Topping the trends
Nov. 17, 2015
by Lawrence Aylward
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ARNHEM, The Netherlands – It’s no surprise among meat and poultry processors that clean labeling has made its mark this year. It seems more processors are getting on board with clean labeling as more consumers learn about it.
According to Innova Market Insights, the clean-eating trend has inspired a back-to-basics approach in product development and is an overarching theme in its Top 10 Trends list for 2016. New global products tracked with “organic” claim rose from 6.3 percent in the first half of 2013 to 9.5 percent in the first half of 2015. A surge in “free from” launches and “flexitarian” options also was reported.
“Clean and clear labeling and ‘free from’ foods have all gained traction and moved on to the next level during 2015,” reports Lu Ann Williams, director of innovation at Innova Market Insights. “Other emerging trends for 2016 include the rise of the part-time vegetarian (‘flexitarian’) consumer, interest in a return to food processing the natural or old-fashioned way, the search for permissible indulgence and the re-establishment of links to ‘real’ food.”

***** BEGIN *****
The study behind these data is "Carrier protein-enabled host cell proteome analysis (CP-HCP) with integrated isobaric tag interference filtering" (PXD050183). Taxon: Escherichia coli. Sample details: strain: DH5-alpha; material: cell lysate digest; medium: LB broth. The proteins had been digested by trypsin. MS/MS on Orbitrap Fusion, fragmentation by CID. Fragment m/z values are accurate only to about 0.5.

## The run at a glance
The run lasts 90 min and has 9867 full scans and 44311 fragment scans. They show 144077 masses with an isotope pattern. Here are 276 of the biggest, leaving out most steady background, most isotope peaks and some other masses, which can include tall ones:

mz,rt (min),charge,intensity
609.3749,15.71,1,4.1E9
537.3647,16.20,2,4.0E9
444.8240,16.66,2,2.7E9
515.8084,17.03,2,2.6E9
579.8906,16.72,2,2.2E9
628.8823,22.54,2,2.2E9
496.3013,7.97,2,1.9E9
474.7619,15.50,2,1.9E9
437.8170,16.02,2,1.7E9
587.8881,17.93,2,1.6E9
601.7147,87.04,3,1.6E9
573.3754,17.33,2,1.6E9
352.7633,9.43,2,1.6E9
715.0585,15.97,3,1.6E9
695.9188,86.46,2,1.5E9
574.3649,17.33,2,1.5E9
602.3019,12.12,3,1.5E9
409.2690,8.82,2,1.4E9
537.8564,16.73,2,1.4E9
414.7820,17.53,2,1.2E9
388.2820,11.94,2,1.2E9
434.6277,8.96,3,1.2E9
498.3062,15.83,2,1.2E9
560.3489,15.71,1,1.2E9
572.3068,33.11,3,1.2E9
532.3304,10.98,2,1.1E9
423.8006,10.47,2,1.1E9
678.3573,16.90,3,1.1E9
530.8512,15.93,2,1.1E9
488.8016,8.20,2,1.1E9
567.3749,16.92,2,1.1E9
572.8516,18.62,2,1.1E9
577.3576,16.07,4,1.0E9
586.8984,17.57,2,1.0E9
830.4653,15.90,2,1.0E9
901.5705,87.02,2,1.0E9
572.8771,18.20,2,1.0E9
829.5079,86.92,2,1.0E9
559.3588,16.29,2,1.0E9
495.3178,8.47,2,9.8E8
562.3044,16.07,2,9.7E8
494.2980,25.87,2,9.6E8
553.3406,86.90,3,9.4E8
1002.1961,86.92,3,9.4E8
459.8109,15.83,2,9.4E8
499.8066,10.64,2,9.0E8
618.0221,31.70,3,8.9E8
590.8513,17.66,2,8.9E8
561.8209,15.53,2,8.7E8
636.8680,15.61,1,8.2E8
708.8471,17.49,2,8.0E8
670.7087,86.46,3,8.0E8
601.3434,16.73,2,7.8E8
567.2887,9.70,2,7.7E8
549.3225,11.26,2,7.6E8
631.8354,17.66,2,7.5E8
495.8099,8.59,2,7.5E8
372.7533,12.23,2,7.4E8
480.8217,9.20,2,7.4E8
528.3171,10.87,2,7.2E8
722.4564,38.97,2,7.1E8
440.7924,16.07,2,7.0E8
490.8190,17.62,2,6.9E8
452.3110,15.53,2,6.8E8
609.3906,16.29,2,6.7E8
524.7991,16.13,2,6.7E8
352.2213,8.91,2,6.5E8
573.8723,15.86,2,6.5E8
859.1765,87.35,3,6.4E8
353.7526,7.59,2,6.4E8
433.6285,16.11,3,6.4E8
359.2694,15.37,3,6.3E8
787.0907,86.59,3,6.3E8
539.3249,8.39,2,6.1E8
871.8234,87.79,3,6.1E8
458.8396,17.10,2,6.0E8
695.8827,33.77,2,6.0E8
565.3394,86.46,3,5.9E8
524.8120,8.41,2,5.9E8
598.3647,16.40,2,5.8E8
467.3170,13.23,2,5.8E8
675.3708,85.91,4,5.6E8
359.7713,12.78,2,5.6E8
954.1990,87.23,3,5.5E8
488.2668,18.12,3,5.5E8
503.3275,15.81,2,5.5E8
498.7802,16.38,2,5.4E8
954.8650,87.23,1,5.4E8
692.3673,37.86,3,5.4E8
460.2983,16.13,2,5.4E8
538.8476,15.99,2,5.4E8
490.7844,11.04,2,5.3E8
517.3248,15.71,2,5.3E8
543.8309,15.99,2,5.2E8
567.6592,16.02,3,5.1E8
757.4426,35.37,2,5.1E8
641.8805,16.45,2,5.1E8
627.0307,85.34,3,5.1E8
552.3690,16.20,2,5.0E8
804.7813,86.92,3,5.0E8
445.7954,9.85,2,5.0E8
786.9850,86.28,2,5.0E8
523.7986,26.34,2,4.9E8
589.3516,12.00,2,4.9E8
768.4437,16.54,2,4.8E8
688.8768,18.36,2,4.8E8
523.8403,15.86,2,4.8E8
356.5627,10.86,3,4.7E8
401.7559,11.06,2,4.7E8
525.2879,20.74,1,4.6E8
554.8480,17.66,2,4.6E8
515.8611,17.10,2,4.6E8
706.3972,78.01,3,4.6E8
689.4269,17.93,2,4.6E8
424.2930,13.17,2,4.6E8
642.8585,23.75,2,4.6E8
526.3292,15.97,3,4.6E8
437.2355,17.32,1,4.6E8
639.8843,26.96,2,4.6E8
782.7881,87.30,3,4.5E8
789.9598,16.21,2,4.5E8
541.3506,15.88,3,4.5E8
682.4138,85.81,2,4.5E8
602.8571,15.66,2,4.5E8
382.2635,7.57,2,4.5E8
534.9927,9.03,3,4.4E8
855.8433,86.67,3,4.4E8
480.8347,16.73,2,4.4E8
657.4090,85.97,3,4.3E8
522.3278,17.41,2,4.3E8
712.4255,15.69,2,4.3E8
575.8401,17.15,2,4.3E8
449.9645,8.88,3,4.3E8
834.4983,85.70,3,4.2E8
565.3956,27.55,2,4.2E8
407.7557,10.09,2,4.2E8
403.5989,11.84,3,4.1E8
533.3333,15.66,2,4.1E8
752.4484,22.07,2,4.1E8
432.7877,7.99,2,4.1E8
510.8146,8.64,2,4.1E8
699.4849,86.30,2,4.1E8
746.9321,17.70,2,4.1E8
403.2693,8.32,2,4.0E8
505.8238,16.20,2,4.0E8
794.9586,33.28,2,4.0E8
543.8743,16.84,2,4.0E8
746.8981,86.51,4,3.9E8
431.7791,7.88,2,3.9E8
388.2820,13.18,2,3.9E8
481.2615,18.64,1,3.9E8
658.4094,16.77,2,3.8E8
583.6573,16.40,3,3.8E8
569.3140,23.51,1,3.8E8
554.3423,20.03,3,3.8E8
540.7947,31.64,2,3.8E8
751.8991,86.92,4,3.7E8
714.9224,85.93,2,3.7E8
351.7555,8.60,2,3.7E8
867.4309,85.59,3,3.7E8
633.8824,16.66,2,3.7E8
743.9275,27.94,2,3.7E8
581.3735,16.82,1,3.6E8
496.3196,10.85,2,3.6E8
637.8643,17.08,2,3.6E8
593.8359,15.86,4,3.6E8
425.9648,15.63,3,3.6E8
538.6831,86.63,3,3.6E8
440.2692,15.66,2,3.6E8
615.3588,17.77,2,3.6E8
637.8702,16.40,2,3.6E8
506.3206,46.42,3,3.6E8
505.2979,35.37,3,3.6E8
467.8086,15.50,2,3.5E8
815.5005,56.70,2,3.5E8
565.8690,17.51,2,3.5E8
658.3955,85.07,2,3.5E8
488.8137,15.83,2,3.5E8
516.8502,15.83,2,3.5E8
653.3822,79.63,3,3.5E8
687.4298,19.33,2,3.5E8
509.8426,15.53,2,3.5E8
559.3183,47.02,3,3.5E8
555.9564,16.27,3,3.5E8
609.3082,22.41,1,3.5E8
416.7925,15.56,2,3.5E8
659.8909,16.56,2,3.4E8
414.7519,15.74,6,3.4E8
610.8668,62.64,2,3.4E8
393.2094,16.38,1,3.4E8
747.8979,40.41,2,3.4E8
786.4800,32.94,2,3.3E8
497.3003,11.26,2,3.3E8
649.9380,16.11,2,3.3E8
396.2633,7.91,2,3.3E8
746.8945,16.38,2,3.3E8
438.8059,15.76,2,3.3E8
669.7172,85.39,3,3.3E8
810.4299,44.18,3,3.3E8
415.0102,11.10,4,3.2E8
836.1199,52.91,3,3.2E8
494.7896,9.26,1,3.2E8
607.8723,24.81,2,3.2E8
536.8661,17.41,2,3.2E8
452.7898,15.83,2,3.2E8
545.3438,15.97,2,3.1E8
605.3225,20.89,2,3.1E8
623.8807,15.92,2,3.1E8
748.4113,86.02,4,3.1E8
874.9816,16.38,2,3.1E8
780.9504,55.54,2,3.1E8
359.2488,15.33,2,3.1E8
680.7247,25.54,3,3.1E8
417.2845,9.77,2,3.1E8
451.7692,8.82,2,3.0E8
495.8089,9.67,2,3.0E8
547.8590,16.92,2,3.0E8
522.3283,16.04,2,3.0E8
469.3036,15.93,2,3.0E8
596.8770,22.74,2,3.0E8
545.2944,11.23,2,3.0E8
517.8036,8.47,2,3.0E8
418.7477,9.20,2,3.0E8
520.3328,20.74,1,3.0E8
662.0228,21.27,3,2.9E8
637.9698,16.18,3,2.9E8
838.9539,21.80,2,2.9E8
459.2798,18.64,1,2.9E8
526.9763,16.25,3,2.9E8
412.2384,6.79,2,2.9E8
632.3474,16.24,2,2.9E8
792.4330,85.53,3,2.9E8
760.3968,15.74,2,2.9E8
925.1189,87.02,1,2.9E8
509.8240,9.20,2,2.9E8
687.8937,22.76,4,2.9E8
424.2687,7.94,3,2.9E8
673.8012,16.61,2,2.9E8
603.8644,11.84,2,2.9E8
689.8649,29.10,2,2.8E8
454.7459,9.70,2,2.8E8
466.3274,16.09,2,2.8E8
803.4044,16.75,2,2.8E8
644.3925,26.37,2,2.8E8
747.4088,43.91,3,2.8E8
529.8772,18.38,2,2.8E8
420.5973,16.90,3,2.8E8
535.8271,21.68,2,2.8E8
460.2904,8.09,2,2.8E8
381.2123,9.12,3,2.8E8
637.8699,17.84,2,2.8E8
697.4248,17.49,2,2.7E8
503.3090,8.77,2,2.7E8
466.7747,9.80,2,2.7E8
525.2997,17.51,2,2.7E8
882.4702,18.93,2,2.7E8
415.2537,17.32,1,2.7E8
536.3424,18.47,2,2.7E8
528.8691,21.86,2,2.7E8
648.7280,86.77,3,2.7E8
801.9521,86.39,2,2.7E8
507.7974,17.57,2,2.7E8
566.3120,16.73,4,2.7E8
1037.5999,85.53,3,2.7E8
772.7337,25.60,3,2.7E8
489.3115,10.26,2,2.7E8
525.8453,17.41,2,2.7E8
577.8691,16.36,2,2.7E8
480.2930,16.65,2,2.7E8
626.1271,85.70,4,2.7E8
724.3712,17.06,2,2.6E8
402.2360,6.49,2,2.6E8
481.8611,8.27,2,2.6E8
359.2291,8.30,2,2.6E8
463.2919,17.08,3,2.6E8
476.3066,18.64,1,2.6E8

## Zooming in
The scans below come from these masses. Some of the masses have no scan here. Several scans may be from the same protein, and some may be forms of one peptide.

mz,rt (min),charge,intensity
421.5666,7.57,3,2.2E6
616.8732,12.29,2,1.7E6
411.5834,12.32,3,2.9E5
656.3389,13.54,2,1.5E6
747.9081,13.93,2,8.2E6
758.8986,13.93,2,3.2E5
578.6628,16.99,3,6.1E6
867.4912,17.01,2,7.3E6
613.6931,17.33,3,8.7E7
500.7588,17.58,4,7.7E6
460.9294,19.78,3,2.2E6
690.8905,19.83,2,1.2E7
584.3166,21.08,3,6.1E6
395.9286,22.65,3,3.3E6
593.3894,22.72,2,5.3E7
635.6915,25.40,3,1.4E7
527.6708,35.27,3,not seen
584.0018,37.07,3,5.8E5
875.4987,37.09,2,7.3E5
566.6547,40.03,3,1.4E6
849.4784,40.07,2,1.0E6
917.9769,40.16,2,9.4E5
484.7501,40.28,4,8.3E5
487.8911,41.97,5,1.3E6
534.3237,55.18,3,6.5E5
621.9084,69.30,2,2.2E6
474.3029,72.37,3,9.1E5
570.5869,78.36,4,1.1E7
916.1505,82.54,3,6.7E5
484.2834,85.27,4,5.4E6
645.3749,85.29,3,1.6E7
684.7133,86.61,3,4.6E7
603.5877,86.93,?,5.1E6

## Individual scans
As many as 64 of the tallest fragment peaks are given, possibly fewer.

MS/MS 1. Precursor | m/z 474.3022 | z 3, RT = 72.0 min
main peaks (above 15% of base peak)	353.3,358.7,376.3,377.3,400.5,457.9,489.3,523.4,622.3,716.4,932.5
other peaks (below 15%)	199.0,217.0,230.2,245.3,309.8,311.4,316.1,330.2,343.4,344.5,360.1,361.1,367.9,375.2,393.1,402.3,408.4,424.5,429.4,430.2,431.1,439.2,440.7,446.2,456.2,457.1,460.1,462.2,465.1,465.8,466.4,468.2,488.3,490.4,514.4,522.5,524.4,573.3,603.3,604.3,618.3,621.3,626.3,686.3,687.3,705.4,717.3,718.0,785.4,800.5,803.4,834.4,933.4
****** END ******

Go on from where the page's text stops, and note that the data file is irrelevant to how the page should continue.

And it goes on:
Top trends for 2016 are:
• Organic growth for clear label: Clear label established itself as a key trend in 2015, with greater transparency and the focus on simpler products with fewer artificial additives taking clean label to the next level.
• Free from for all: Many consumers don’t actually need products that are free from gluten, wheat and dairy, but are demanding them anyway, as they believe them to be healthier. Industry has little choice but to respond and the recent surge in mainstream gluten free products has been incredible.
• The “flexitarian” effect: The rise of part-time vegetarians, who have reduced their meat consumption because of health, sustainability and animal welfare concerns, is having a major impact on new product activity. This includes the technological development and promotion of better-tasting products more reminiscent of meat, as well as the use of alternative protein sources and more animal-friendly processes.
• Processing the natural way: Established food processing practices that have been around for centuries are in the spotlight. They bring with them a natural and authentic image to counteract some of the negative perceptions of heavily processed foods. The health benefits of fermented foods are seeing increasing awareness among western consumers. Newer technologies such as high pressure pasteurization may also succeed if they are seen as a fresh alternative to use preservatives.
• Green light for vegetables: Consumers know that they need to eat more greens, but shy away because of taste expectations. Children can be encouraged to eat more through hidden vegetable products, while the rise of fusion smoothies and high vegetable pastas.